Last night I finally settled down to watch the BBC’s adaptation of Henry V, screened last year, as part of The Hollow Crown series. I should have watched the two parts of Henry IV first, it’s true; but I was discussing Tom Hiddleston with Heloise yesterday (re. his being a fan-favourite to play Lymond, if that ever comes to the screen) and was curious to see how he’d fare in this lead role.
The Hollow Crown was commissioned as part of the celebration of British culture that accompanied the Olympics, and is a sequence of films covering four of Shakespeare’s history plays: Richard II, Henry IV Parts 1 and 2, and Henry V. The cycle tells how Henry IV deposes and murders Richard II, a sin which haunts the English crown until it is expiated by the piety of Henry V, who goes on to become one of the greatest kings of England. Henry V itself follows the young king as stands up to his enemies’ mockery of his youth and idle past, goes on campaign to France and learns the qualities of kingship, eventually leading his handful of troops to a great victory against the French at Agincourt.
Many a thousand widows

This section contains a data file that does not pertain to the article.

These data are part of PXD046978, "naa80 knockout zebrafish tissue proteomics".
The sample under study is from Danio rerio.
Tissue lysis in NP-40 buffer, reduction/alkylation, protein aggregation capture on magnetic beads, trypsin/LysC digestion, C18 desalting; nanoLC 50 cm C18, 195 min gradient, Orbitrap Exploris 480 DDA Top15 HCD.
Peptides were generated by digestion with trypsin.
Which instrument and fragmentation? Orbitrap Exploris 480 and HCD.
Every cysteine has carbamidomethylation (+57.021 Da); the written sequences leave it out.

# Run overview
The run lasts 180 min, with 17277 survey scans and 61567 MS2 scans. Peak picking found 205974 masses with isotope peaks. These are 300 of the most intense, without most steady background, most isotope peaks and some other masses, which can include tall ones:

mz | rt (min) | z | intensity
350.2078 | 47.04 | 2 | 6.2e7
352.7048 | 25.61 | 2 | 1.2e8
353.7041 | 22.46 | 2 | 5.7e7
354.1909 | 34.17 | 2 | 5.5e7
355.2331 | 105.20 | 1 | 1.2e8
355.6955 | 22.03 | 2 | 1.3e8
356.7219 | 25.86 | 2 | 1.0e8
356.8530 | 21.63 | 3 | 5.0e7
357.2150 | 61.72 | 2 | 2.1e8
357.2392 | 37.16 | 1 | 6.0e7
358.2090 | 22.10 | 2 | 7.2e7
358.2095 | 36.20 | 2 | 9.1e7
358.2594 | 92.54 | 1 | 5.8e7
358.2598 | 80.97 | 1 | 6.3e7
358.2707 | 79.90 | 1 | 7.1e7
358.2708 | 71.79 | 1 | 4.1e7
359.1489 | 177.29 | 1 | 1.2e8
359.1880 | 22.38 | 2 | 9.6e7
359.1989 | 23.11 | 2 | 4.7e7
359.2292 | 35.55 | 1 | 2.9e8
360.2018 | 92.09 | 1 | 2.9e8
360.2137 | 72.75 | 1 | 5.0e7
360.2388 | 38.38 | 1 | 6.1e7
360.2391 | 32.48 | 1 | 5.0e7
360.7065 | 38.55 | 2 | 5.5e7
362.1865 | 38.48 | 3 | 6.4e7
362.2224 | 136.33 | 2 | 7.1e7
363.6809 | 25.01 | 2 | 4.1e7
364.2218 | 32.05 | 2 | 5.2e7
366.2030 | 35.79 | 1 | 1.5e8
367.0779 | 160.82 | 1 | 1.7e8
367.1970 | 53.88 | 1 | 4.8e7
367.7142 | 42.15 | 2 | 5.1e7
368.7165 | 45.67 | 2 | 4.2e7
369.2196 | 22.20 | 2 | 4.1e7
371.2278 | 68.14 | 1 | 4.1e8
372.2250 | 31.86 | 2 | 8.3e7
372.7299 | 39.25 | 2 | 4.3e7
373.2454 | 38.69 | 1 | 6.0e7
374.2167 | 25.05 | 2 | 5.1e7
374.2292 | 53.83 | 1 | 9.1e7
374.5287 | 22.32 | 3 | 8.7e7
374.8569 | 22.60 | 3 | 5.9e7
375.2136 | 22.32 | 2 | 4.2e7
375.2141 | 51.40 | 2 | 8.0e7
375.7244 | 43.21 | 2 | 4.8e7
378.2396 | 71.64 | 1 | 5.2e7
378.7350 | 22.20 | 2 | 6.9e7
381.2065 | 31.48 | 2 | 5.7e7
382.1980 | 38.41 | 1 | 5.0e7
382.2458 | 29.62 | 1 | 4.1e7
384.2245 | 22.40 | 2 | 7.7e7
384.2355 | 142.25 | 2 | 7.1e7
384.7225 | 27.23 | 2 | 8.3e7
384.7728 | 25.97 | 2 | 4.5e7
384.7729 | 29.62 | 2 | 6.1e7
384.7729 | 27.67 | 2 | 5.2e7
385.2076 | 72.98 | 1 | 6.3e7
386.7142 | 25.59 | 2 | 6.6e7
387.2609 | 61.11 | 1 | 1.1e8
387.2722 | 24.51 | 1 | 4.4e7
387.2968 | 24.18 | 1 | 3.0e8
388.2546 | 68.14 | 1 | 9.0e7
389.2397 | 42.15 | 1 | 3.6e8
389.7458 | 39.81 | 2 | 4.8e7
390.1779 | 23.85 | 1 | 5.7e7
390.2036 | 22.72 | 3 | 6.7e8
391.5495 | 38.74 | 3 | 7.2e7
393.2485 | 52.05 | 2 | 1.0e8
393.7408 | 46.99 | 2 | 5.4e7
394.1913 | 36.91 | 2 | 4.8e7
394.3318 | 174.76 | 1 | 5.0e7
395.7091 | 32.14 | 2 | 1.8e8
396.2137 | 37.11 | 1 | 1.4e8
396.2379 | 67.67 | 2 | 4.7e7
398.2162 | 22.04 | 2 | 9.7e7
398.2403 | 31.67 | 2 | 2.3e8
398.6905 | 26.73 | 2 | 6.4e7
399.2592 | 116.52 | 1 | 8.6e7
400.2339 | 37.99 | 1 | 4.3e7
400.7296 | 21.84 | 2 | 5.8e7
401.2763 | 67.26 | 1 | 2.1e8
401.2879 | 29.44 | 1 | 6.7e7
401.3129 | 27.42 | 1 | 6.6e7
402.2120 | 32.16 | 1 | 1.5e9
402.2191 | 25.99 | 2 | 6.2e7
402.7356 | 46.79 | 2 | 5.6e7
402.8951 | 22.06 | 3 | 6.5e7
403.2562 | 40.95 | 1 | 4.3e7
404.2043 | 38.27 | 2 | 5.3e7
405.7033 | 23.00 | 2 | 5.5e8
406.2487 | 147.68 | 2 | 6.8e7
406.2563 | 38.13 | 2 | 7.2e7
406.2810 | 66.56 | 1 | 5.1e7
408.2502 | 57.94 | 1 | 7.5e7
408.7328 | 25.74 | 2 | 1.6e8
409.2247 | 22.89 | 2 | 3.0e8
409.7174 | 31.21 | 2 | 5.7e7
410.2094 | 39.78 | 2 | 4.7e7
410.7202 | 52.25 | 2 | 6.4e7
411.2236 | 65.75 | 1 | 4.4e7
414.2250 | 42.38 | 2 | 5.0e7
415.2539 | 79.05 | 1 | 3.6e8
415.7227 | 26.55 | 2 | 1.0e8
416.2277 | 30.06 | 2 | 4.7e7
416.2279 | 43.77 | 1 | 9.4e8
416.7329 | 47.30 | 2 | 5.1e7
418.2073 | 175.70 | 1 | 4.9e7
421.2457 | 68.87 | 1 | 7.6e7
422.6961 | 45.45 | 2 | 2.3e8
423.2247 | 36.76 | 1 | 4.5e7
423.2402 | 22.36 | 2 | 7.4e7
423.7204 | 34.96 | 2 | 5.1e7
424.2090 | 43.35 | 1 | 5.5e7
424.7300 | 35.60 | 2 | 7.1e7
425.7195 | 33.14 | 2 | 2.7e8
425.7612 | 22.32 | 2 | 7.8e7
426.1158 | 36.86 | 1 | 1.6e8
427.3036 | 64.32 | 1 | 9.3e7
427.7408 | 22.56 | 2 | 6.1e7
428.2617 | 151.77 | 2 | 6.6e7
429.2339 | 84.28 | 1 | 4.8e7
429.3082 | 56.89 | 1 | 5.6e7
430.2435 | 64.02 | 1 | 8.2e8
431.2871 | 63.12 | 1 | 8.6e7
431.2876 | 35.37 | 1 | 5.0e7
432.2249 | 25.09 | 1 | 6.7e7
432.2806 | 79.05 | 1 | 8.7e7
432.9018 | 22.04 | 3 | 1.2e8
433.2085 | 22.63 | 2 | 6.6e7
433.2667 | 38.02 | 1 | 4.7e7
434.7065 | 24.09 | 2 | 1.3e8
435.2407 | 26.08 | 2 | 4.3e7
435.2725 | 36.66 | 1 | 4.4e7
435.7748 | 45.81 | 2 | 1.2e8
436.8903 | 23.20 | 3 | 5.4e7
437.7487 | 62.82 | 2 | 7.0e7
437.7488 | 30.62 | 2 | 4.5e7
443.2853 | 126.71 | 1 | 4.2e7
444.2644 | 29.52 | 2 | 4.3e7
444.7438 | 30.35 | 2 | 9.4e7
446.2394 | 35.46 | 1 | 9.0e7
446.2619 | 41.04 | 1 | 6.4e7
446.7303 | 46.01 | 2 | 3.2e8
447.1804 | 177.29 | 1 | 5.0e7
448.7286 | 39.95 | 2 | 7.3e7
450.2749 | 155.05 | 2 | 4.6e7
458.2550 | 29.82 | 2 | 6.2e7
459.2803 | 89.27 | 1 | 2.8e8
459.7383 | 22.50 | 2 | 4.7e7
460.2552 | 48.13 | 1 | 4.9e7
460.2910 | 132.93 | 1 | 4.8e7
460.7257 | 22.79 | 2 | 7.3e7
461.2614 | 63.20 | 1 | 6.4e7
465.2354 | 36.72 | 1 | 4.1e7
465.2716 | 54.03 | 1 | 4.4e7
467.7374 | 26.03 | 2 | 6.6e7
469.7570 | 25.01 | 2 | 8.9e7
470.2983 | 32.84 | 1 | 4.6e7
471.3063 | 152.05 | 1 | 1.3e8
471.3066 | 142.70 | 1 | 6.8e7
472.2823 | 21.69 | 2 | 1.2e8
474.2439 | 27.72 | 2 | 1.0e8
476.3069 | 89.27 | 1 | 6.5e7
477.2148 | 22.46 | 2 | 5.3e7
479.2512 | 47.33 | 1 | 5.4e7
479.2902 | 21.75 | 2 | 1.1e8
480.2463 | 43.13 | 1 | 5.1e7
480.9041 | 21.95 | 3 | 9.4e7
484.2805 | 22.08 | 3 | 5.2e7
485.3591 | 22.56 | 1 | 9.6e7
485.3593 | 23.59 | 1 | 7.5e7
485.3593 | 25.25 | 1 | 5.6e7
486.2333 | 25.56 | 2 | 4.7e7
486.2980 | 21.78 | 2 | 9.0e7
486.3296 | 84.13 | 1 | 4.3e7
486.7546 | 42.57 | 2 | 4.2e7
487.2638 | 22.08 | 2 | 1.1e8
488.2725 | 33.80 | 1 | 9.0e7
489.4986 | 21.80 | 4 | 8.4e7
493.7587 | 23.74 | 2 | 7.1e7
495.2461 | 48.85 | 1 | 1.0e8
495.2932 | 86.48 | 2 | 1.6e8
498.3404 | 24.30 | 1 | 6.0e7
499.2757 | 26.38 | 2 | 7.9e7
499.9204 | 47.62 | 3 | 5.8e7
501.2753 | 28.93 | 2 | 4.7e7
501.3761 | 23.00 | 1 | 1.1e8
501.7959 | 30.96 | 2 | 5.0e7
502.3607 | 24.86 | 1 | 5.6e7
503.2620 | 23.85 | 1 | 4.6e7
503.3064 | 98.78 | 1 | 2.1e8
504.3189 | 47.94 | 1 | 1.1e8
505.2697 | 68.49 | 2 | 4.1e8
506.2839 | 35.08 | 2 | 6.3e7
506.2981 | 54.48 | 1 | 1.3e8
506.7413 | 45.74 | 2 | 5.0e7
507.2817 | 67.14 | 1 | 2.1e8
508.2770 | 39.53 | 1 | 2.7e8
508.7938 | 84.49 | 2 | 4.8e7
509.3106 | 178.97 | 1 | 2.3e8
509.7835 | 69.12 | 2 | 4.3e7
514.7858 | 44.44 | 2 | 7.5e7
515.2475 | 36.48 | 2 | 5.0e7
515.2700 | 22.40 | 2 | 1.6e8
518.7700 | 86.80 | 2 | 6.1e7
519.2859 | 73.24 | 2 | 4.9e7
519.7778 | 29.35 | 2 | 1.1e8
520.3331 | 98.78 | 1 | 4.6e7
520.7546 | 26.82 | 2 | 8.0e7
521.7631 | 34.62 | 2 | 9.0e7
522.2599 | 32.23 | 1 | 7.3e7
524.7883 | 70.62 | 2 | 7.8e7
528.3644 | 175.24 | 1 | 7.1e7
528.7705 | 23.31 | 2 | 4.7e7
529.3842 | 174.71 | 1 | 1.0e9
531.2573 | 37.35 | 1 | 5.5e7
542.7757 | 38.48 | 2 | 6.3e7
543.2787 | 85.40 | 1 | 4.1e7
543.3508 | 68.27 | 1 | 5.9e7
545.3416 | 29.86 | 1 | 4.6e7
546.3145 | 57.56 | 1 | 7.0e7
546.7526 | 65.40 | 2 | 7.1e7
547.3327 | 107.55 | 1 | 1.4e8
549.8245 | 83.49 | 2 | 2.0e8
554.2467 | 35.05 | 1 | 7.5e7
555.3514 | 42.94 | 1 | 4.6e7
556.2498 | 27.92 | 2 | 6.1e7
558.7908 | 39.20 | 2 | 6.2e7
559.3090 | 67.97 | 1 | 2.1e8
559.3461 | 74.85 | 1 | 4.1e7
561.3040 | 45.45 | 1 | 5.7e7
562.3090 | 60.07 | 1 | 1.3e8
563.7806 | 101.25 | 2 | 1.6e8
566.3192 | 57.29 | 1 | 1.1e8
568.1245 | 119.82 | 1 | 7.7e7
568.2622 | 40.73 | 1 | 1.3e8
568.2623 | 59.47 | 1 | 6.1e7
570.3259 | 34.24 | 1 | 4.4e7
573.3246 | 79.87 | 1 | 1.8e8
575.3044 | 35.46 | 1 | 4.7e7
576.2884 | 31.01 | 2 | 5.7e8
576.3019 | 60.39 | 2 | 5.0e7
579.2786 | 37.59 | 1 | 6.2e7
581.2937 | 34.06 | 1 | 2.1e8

Shall this his mock mock out of their dear husbands
Mock mothers from their sons, mock castles down;
And some are yet ungotten and unborn
That shall have cause to curse the Dauphin’s scorn…
His jest will savour but of shallow wit
When thousands weep more than did laugh at it.
(Henry, Act I, Scene II)
My touchstone for Henry V, as I’ve said before, is the film starring Kenneth Branagh and I can’t help using that as a basis for comparison. Sharrock doesn’t have the budget of a full-blown feature film (the BBC is not HBO) and so the Battle of Agincourt is a fairly modest affair, with about twenty swordsmen on each side, twenty English archers and ten or fifteen French knights. But, having said that, she makes the best of her limited resources and pulls off a couple of impressive set-pieces such as the long shot of the French army lining up for battle, or the English army crossing the Channel. Working with a small cast, she gives some of the play’s big scenes a more intimate flavour, particularly the ‘St Crispin’s Day’ speech. No one will ever be able to do that speech as well as Branagh, in my opinion, but I enjoyed the way Sharrock turned it into a quiet conference between the army’s commanders, rather than trying to match Branagh’s rousing call to arms. She makes one major addition, bookending the play with scenes of Henry’s funeral. This works particularly well because it reminds us that, for all his achievements, Henry is just one of a sequence of kings, and his time is numbered. It also provided the perfect backdrop to the chorus’s closing lines: a sobering reminder that all of Henry’s work will be undone during the unstable reign of his son, Henry VI.